This Canadian-lensed Christmas-themed splatter comedy from 2005 clearly wanted to be the BAD SANTA of its day…but wasn’t. Still, I find it difficult to entirely dislike any movie containing dialogue like “Run away! Santa’s on the loose!!”
The co-producer of SANTA’S SLAY was Brett Ratner, director of the RUSH HOUR movies, X-MEN 3 and many other Hollyweird products. The writer-director was David Steiman, Ratner’s assistant on THE FAMILY MAN, RUSH HOUR 2 and RED DRAGON, who was here directing his first (and thus far only) movie. The star was WWE superstar Bill Goldberg, who appears alongside several top Canadian actors (including Dave Thomas and Saul Rubinek). Also featured are cameos by the likes of Fran Drescher, James Caan, Chris Cattan and Rebecca Gayheart (Ratner’s ex).
Holy shit! Santa Claus is on a killing spree in a small town! He’s looking to “spread a little Yuletide fear,” and does so by leaving exploding packages under Christmas trees and massacring the patrons of a titty bar. Local cops dub Santa’s crimes the “Christmas Tree Killings” because the locations of the murders form the shape of a Christmas tree.
It seems that Santa Claus is actually the son of Satan. A thousand years earlier Santa was the loser of a bet that cursed him to fly around each Christmas Eve and deliver presents to kids. But now it’s Christmas Eve on the very day the curse is set to expire, and 16-year-old Nicolas is warned by his grandfather to watch out for Santa.
Nicolas reads from the “Book of Klaus” and learns the truth of Santa’s origins. What Nicolas doesn’t know is that his grandfather is immortal, and the winner of the bet that Santa lost all those years ago. It’s a good thing Grandpa’s on hand, as Santa is royally pissed, and looking to spread some serious Holiday Hell!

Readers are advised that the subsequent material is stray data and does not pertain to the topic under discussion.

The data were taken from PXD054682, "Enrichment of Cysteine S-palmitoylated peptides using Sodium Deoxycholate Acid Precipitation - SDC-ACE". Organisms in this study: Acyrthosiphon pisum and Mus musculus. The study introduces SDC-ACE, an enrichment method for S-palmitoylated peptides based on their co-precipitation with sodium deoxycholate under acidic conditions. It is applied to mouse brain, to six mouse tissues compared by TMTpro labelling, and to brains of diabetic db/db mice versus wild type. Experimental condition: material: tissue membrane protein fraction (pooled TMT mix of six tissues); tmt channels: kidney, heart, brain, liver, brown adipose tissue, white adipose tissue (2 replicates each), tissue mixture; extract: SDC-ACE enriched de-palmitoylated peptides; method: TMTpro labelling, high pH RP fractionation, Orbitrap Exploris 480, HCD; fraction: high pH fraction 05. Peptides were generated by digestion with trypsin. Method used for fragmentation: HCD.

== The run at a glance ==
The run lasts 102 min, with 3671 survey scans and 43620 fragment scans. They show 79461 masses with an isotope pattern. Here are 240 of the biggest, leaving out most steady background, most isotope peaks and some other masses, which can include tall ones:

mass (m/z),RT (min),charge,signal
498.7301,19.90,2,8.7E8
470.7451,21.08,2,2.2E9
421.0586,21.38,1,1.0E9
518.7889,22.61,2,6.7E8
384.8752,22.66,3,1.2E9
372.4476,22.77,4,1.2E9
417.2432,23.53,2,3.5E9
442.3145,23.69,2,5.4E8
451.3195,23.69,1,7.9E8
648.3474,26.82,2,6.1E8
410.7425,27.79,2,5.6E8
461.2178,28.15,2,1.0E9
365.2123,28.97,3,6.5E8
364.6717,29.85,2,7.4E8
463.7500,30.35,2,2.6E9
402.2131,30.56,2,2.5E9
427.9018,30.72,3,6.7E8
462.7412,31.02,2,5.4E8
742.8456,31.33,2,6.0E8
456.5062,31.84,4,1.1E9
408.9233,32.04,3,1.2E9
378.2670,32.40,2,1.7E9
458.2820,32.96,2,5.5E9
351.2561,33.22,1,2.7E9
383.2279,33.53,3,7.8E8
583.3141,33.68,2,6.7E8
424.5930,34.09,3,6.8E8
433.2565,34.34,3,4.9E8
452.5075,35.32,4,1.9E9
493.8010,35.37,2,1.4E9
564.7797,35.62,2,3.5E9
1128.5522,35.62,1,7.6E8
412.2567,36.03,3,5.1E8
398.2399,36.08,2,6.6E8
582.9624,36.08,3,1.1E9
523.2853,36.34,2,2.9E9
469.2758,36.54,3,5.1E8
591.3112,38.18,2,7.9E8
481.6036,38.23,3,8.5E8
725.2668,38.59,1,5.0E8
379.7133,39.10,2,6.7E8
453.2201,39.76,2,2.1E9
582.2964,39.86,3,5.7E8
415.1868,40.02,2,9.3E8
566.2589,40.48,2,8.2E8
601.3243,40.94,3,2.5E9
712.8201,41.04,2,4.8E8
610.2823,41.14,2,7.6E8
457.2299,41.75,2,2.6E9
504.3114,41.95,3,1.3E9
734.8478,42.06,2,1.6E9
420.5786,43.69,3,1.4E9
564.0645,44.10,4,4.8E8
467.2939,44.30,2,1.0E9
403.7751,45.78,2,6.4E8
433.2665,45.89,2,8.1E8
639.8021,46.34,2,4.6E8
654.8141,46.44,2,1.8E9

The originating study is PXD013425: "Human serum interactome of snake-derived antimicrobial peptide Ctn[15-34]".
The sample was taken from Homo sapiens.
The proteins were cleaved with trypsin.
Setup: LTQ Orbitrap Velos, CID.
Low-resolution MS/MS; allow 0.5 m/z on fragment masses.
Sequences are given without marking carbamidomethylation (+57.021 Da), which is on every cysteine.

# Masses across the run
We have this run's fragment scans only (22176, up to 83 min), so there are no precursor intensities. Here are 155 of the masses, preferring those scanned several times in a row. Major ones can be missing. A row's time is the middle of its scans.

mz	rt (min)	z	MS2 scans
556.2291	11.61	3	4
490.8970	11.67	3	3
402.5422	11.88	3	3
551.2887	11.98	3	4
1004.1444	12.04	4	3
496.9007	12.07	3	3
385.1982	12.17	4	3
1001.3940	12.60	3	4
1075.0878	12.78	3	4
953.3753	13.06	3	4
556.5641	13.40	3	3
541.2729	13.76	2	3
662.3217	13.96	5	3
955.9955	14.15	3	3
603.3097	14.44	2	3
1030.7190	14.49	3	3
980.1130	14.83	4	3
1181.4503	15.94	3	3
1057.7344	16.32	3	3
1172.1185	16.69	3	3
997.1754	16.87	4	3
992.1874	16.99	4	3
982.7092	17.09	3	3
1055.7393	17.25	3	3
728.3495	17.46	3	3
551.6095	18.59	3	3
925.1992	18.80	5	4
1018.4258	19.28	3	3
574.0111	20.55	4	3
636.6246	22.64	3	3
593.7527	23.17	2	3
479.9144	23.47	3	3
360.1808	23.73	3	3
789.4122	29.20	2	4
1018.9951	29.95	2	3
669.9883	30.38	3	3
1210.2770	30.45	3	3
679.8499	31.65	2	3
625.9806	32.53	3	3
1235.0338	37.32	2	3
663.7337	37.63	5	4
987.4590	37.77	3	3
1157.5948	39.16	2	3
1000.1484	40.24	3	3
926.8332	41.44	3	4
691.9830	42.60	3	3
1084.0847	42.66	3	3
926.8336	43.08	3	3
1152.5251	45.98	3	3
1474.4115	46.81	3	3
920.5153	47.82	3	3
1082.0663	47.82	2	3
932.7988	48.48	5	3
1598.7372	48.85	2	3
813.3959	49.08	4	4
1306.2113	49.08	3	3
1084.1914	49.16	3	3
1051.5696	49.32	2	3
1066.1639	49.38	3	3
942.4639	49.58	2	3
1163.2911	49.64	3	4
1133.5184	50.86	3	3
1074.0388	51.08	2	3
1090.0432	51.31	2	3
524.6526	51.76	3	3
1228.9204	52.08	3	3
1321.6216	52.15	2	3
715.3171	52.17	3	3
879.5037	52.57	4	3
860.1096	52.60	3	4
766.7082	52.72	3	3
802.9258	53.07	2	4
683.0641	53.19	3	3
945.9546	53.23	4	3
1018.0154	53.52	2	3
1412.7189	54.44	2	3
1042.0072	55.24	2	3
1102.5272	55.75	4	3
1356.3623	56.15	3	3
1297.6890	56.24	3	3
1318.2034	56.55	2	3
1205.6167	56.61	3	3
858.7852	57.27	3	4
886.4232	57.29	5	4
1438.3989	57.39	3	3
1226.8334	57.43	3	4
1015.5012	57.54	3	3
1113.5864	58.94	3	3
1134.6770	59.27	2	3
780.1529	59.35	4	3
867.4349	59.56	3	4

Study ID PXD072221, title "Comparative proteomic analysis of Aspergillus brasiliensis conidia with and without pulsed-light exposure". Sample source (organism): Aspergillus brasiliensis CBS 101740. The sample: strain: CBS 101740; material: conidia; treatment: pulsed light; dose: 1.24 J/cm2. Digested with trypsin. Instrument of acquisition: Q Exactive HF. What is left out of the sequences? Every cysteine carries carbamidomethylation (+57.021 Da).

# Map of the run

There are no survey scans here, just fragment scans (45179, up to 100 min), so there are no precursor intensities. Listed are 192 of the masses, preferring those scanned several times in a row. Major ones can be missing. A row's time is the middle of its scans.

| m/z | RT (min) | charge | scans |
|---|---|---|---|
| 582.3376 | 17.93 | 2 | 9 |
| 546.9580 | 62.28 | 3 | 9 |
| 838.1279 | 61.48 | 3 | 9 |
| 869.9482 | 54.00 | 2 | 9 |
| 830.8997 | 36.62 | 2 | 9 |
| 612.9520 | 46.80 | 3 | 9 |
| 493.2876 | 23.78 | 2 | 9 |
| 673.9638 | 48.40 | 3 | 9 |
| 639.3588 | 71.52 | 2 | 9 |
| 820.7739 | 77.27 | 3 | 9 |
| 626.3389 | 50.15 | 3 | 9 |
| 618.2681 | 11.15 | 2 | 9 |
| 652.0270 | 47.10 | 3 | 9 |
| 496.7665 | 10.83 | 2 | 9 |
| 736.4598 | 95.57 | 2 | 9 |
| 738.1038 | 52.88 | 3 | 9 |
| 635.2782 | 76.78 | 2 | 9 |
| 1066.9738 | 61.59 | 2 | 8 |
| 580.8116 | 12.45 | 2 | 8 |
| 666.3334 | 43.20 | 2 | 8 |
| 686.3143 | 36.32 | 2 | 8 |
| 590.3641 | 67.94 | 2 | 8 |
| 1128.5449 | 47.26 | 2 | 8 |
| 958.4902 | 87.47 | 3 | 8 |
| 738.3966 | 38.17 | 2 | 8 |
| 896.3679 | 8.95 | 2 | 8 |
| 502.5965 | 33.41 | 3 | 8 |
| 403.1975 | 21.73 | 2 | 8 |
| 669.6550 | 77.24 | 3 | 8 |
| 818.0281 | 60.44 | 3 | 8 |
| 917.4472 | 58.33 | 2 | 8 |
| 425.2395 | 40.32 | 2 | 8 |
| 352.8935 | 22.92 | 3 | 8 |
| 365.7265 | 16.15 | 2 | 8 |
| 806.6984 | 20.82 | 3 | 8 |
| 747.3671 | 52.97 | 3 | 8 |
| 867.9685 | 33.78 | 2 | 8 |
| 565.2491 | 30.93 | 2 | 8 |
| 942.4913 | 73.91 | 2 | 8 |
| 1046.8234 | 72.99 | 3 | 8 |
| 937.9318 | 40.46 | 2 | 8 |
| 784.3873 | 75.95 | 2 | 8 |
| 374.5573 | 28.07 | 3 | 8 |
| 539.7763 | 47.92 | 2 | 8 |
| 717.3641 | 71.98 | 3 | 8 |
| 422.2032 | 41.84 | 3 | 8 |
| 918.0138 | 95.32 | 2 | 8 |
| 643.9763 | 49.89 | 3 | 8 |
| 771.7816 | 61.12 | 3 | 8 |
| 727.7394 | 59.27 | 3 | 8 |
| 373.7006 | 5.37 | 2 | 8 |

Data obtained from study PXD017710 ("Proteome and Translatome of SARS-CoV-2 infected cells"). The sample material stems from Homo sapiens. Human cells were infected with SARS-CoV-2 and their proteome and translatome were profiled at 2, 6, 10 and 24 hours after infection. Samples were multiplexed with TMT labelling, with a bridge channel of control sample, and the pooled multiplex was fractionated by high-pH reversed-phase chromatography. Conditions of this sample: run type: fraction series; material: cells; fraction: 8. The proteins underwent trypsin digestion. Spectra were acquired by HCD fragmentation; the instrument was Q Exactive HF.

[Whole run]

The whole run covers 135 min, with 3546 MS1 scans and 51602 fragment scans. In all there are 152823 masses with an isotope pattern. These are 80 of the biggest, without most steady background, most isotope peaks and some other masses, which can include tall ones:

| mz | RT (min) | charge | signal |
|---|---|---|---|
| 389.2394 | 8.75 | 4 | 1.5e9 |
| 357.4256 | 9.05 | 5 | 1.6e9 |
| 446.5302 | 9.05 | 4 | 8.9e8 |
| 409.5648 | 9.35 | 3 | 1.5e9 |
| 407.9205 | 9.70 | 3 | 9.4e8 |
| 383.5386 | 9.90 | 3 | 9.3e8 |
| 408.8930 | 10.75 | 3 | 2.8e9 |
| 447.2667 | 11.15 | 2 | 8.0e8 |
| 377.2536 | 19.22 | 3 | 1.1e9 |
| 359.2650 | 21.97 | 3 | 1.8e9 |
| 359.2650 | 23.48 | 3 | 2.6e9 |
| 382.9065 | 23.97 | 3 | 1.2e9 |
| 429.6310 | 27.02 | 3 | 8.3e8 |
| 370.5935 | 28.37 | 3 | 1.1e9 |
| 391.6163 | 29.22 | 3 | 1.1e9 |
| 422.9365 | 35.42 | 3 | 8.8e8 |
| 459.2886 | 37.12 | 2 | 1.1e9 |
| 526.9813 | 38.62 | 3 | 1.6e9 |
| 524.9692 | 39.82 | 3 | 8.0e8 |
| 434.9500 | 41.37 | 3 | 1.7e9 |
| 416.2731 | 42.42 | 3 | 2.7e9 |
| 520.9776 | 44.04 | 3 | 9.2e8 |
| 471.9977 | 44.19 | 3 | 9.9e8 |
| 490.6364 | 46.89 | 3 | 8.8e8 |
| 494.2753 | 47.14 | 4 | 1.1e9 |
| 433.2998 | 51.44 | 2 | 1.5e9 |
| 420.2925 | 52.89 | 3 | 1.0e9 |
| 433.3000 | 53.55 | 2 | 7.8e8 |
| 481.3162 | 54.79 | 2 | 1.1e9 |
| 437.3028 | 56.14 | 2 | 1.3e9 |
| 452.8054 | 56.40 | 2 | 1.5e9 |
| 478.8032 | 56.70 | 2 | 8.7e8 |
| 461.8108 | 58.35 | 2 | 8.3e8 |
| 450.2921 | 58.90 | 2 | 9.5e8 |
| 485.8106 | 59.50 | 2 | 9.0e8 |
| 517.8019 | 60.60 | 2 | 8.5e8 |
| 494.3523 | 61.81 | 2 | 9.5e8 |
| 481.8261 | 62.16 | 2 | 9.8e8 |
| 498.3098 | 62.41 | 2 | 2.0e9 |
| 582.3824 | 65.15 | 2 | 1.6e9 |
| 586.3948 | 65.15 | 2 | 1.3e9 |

SANTA’S SLAY only lasts 78 minutes, but runs out of steam well before the end. The main culprit is a disappointingly one-note script that’s extremely eager to shock (the dialogue is sprinkled with innumerable “fucks” and “shits”) but doesn’t do enough to earn its shocks. The film is also rather stiffly directed, with relentlessly static camerawork and overly sparse scenery that all looks the same. Bill Goldberg as Santa spends much of his screen time glowering and grunting, but otherwise gets very little to do.
In short, the film simply needs more in all departments. In this respect it’s like a lot of Canadian films, which often suffer from precisely the same “That’s it???” feeling I experienced at the end of this one.
But it does have its moments. I defy anyone not to laugh during the titty bar rampage, in which Santa finds all sorts of creative ways to dispatch his opponents, or the animated flashback sequence (in the style of those old RUDOLPH THE RED-NOSED RAINDEER and JACK FROST TV specials) that gives us the skinny on Santa’s origins. But then again, this part of the film, like the rest of it, should be funnier, more concretely visualized, and just plain better than it is.
Media 8 Entertainment
Director: David Steiman
Producers: Brett Ratner, Sammy Lee, Metthew Leonetti Jr, Douglas Steeden
Screenplay: David Steiman
Cinematography: Matthew F. Leonetti
Editing: Julia Wong, Steve Polivka
Cast: Bill Goldberg, Douglas Smith, Emilie De Ravin, Robert Culp, Dave Thomas, Saul Rubinek, Rebecca Gayheart, Chris Kattan, Fran Drescher, Alicia Loren, Annie Sorell